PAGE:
Science with Richard Bleil
Hemoglobin, as I’m sure you know, is the protein in red blood cells that transports oxygen to the cells, and carbon dioxide away from the cells and into the atmosphere where it causes global warming to kill us all. Oh, sorry, cross purposes there. Hemoglobin actually has four protein components, giving rise to a quaternary structure needed to perform its function. Inside the hemoglobin is a “prosthetic group”, called heme, meaning it’s attached to the hemoglobin but is not one of the amino acids that typically make up proteins. Heme is a flat organic molecule, with an iron in the center of it. The heme allows access to the iron from both sides of the heme plate, allowing each heme molecule (and its corresponding iron) to carry two oxygen diatomic allotropes or carbon dioxide molecules at a time. Each hemoglobin protein actually has four heme molecules, so each hemoglobin can carry eight species total.
The heme molecule is not well understood even today. Quantum mechanical simulations always underestimate the strength with which oxygen or carbon dioxide (or carbon monoxide) will bind to the iron in these electron rich heme molecules. The problem with these quantum simulations is that there’s a rather severe restriction on the total number of atoms that can be included in the simulation and completed in a reasonable (and useful) time frame. These calculations take a very long time and immense computational power (I used to run them on the national Cray supercomputer). Because we cannot include the entire hemoglobin protein, the obvious assumption is that the protein itself somehow acts as an electron feeder or dampener in the heme, modifying its electronic behavior and accounting for the differences between the quantum mechanical estimates of bonding strength, and experimental values.
Some years ago, a friend had procured a grant to run calculations on the heme molecule. She was doing a post-doc at the same institution where I was, but she had procured the grant for the project while in graduate school at another institution. Her proposal was to do calculations on the heme molecule itself, without the iron. She wanted to use simulations to estimate thermodynamic data such as enthalpy and entropy. Enthalpy is just the energy of the molecule, and entropy is the chaos.
She told me that the team she was working with had gotten on her nerves, and she refused to include their names on the paper. It should have been a warning to me. But I agreed to help her complete the work so she could get a publication from it. She agreed that in return she would list me as a co-author, but in reality, I was little more than an advisor in the thermodynamics of the results, so I wasn’t sure I was doing enough to constitute a co-authorship. Still, that’s kind of the way academia works these days, so if she wanted to list me, that was fine.
Without the iron, though, heme must include two hydrogen atoms. The iron is held in place by four nitrogen atoms with a special kind of bonding called “coordinate covalent”. The iron is positively charged, so without the iron, the heme has extra electrons, giving it a negative two charge. Thus, two hydrogens are normally included to neutralize this charge, and the hydrogens exist at cross nitrogens. That is, if you orient the heme molecule so two nitrogens are on the top and bottom of the cavity that normally holds the iron, then the other two hydrogens would be to the left and to the right. Two are vertical, two are horizontal. The hydrogens, then, might be attached to the two vertical nitrogens (which is arbitrary since you can simply rotate the molecule to change them to horizontal or anywhere in between). Thus, they are opposite each other.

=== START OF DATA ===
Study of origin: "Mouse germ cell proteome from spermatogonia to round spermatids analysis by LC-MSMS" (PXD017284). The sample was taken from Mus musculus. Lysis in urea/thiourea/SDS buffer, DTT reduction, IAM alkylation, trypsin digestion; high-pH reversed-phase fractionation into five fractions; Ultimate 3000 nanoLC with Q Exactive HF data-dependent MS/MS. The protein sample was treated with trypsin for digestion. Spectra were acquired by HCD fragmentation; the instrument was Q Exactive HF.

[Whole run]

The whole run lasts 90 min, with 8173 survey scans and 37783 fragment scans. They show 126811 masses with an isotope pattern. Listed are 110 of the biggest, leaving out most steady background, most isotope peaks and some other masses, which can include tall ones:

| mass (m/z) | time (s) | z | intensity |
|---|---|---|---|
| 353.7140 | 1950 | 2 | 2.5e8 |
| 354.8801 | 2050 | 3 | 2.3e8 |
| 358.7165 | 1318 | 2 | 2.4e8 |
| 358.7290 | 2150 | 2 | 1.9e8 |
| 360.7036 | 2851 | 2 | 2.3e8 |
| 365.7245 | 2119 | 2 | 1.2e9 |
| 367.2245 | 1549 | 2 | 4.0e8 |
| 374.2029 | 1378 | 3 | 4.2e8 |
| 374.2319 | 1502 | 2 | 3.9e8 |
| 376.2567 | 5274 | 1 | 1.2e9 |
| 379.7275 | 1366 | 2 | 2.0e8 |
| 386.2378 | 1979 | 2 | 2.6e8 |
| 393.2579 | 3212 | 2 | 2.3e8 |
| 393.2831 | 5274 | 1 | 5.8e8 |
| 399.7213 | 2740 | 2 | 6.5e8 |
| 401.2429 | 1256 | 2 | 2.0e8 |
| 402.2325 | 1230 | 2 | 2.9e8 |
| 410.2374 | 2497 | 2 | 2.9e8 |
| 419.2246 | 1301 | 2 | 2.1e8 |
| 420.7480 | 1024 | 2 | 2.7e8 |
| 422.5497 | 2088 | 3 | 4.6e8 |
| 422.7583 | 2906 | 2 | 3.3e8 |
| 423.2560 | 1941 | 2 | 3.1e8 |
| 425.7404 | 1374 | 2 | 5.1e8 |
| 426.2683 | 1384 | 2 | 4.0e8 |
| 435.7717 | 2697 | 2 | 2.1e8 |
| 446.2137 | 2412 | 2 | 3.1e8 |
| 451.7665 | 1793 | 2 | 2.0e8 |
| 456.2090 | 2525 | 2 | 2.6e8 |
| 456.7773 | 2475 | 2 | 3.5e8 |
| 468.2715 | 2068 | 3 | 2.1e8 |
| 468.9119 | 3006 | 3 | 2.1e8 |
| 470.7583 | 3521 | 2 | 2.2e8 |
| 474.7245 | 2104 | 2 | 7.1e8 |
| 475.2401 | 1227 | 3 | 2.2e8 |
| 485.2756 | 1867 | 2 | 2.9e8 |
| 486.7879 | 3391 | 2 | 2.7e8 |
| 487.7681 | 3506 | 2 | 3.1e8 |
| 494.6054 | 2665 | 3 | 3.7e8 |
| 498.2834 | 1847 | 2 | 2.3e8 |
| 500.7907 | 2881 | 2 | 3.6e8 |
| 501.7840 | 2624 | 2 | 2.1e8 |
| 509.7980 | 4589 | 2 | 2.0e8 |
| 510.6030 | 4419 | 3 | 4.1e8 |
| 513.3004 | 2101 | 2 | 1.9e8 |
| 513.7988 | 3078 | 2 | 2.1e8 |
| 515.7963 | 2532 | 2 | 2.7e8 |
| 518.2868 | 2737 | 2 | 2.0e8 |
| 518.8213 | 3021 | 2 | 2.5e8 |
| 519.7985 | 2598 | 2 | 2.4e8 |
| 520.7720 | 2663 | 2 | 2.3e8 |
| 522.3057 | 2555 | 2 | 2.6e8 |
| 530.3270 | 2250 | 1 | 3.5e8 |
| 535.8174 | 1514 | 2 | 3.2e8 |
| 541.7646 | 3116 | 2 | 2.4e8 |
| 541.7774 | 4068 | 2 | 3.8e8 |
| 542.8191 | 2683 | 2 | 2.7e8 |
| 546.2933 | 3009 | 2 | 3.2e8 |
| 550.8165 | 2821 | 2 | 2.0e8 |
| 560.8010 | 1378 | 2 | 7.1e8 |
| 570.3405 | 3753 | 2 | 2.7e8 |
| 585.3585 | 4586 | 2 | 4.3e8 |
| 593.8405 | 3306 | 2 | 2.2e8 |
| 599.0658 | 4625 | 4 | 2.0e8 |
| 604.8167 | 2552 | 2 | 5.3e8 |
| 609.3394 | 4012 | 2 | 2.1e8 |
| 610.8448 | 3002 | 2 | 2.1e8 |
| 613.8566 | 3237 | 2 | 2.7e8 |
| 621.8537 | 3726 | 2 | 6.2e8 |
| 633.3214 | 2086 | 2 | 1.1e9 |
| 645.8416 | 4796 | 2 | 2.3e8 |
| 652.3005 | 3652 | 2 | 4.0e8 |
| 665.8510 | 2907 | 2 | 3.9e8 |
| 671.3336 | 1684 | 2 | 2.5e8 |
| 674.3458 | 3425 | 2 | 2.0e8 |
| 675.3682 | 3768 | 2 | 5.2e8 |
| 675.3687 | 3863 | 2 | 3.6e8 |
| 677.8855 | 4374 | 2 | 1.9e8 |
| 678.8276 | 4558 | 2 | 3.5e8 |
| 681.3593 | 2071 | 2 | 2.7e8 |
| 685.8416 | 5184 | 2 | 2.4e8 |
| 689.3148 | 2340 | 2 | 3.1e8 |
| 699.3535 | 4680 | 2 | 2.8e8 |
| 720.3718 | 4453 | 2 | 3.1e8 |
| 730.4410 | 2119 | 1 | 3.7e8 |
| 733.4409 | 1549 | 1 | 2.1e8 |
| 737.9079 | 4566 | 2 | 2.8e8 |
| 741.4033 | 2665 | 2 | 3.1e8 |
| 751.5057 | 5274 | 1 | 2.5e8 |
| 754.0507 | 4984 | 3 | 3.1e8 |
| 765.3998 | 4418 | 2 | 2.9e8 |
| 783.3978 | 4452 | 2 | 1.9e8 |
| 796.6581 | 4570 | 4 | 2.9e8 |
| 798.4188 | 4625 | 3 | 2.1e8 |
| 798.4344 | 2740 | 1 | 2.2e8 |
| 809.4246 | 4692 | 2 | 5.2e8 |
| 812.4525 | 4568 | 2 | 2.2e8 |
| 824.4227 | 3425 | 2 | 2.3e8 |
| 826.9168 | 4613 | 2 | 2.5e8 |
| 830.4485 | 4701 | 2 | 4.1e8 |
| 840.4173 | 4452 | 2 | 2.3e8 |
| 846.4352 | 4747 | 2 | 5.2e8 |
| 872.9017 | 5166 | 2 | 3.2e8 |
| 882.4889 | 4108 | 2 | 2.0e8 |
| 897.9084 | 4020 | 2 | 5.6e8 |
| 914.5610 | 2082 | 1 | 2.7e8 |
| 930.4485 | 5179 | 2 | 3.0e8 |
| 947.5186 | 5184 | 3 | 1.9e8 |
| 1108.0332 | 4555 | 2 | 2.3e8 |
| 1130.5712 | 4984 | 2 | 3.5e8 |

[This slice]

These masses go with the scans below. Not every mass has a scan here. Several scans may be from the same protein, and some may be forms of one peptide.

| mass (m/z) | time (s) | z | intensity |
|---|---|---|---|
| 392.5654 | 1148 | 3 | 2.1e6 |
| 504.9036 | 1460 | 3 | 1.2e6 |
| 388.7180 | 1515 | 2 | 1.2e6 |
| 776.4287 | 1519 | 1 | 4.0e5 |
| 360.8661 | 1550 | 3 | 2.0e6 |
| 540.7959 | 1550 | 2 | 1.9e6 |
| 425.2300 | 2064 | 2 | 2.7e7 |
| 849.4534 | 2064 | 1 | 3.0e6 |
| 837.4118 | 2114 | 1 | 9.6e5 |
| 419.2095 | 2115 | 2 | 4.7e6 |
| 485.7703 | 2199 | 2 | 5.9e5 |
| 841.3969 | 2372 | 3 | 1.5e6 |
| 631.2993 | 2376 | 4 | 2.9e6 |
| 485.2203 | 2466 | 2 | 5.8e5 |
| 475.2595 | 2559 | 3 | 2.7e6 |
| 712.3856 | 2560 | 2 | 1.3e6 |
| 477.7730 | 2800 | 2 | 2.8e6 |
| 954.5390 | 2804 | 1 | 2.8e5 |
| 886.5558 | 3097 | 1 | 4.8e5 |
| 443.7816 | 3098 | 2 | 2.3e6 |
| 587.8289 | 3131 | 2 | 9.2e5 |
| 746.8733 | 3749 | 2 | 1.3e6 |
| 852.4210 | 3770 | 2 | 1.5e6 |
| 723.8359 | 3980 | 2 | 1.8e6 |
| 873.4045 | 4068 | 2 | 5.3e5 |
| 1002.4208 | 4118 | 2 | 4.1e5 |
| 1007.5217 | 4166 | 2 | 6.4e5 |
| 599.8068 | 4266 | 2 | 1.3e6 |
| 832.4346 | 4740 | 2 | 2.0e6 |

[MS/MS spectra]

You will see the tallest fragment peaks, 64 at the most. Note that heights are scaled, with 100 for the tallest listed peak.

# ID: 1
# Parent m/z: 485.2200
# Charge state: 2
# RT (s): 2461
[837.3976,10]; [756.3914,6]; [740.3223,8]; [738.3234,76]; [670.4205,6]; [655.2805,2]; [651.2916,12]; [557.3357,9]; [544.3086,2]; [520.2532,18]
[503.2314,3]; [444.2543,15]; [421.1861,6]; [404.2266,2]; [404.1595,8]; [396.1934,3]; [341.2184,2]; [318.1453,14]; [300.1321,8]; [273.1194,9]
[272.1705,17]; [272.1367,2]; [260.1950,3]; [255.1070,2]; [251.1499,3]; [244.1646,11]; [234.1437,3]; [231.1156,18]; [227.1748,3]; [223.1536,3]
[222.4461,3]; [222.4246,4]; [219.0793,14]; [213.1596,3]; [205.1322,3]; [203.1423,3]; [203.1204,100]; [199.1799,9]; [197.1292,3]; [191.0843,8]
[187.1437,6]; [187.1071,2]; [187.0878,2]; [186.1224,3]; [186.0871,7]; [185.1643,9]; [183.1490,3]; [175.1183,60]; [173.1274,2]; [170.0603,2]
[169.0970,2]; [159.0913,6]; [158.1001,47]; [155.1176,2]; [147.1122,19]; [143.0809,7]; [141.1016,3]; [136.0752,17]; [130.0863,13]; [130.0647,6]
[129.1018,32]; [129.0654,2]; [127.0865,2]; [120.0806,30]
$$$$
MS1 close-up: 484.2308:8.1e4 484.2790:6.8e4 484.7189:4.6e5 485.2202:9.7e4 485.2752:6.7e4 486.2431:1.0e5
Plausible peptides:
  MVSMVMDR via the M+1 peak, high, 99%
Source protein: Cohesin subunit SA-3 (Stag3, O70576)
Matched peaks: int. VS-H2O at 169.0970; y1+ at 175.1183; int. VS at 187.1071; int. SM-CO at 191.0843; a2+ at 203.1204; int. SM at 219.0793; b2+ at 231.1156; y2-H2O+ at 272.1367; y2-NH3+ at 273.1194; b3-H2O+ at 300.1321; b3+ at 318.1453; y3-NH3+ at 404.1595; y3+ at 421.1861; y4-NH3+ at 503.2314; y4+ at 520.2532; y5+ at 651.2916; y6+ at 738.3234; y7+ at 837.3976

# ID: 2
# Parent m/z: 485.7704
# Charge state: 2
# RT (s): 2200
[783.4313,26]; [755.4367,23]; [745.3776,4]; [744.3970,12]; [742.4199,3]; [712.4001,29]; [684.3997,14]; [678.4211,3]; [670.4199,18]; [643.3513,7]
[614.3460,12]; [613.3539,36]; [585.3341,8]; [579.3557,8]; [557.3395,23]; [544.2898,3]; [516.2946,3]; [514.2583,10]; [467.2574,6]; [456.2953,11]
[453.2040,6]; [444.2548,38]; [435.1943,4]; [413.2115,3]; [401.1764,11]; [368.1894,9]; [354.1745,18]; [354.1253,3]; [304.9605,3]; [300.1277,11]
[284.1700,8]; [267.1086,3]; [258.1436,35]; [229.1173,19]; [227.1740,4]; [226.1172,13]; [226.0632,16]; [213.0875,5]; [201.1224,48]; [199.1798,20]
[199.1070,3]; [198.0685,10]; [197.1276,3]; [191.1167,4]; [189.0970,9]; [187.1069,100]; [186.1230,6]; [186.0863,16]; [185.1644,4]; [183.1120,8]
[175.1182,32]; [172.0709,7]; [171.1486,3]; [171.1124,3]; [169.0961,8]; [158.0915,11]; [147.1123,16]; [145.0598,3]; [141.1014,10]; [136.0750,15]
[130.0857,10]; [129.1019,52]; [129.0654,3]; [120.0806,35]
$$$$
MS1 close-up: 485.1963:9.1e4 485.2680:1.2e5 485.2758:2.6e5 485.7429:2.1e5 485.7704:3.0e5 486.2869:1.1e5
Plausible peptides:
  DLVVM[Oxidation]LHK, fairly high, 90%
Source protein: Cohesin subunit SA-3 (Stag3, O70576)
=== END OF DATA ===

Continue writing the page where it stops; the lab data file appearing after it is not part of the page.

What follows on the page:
So, here’s the problem that she didn’t see. As she was a biochemist, she really didn’t understand how chemical calculation simulations worked, nor did she understand entropy as I do with my background in statistical thermodynamics. Because the hydrogens could be oriented either horizontally or vertically, this introduces an additional source of entropy that the simulation doe not, cannot, really understand or incorporate. The heme molecule is highly symmetrical, so the calculations would result in exactly the same values either way that you orient the hydrogens. But this represents a new element of uncertainty, or entropy if you prefer. That means that the entropy calculations will be off. Statistical thermodynamics tells us that the amount the entropy will be off is exactly k*ln(2), where k is Boltzmann’s constant, with a well-known value.
I explained this to my friend. But, as I’ve seen in other biochemists, she opted to believe the computer results. Including this additional amount in the entropy would have taken a very small paragraph, but she was so upset that I didn’t believe the simulation values that she, you guessed it, decided not to give me credit. Well, that’s fine.
Sometimes it’s hard to think of scientists as emotional, but they’re really living breathing human beings. If you read academic articles today, they are extremely dense, and very unemotional, as the authors try to pack as much information in with as few words as possible (probably because they have to pay to publish their articles, which is illogical since you also have to pay to read them). There was a day, however, when scientists very much included emotions and feelings. If you read Charles Darwin’s original paper, you’ll see that he addresses how his hypothesis is antithetical to religious dogma, and actually apologizes for doing so. Other old articles (maybe a century ago) included jabs at other scientific names, including insults to their mothers. I must admit, those articles are more fun to read.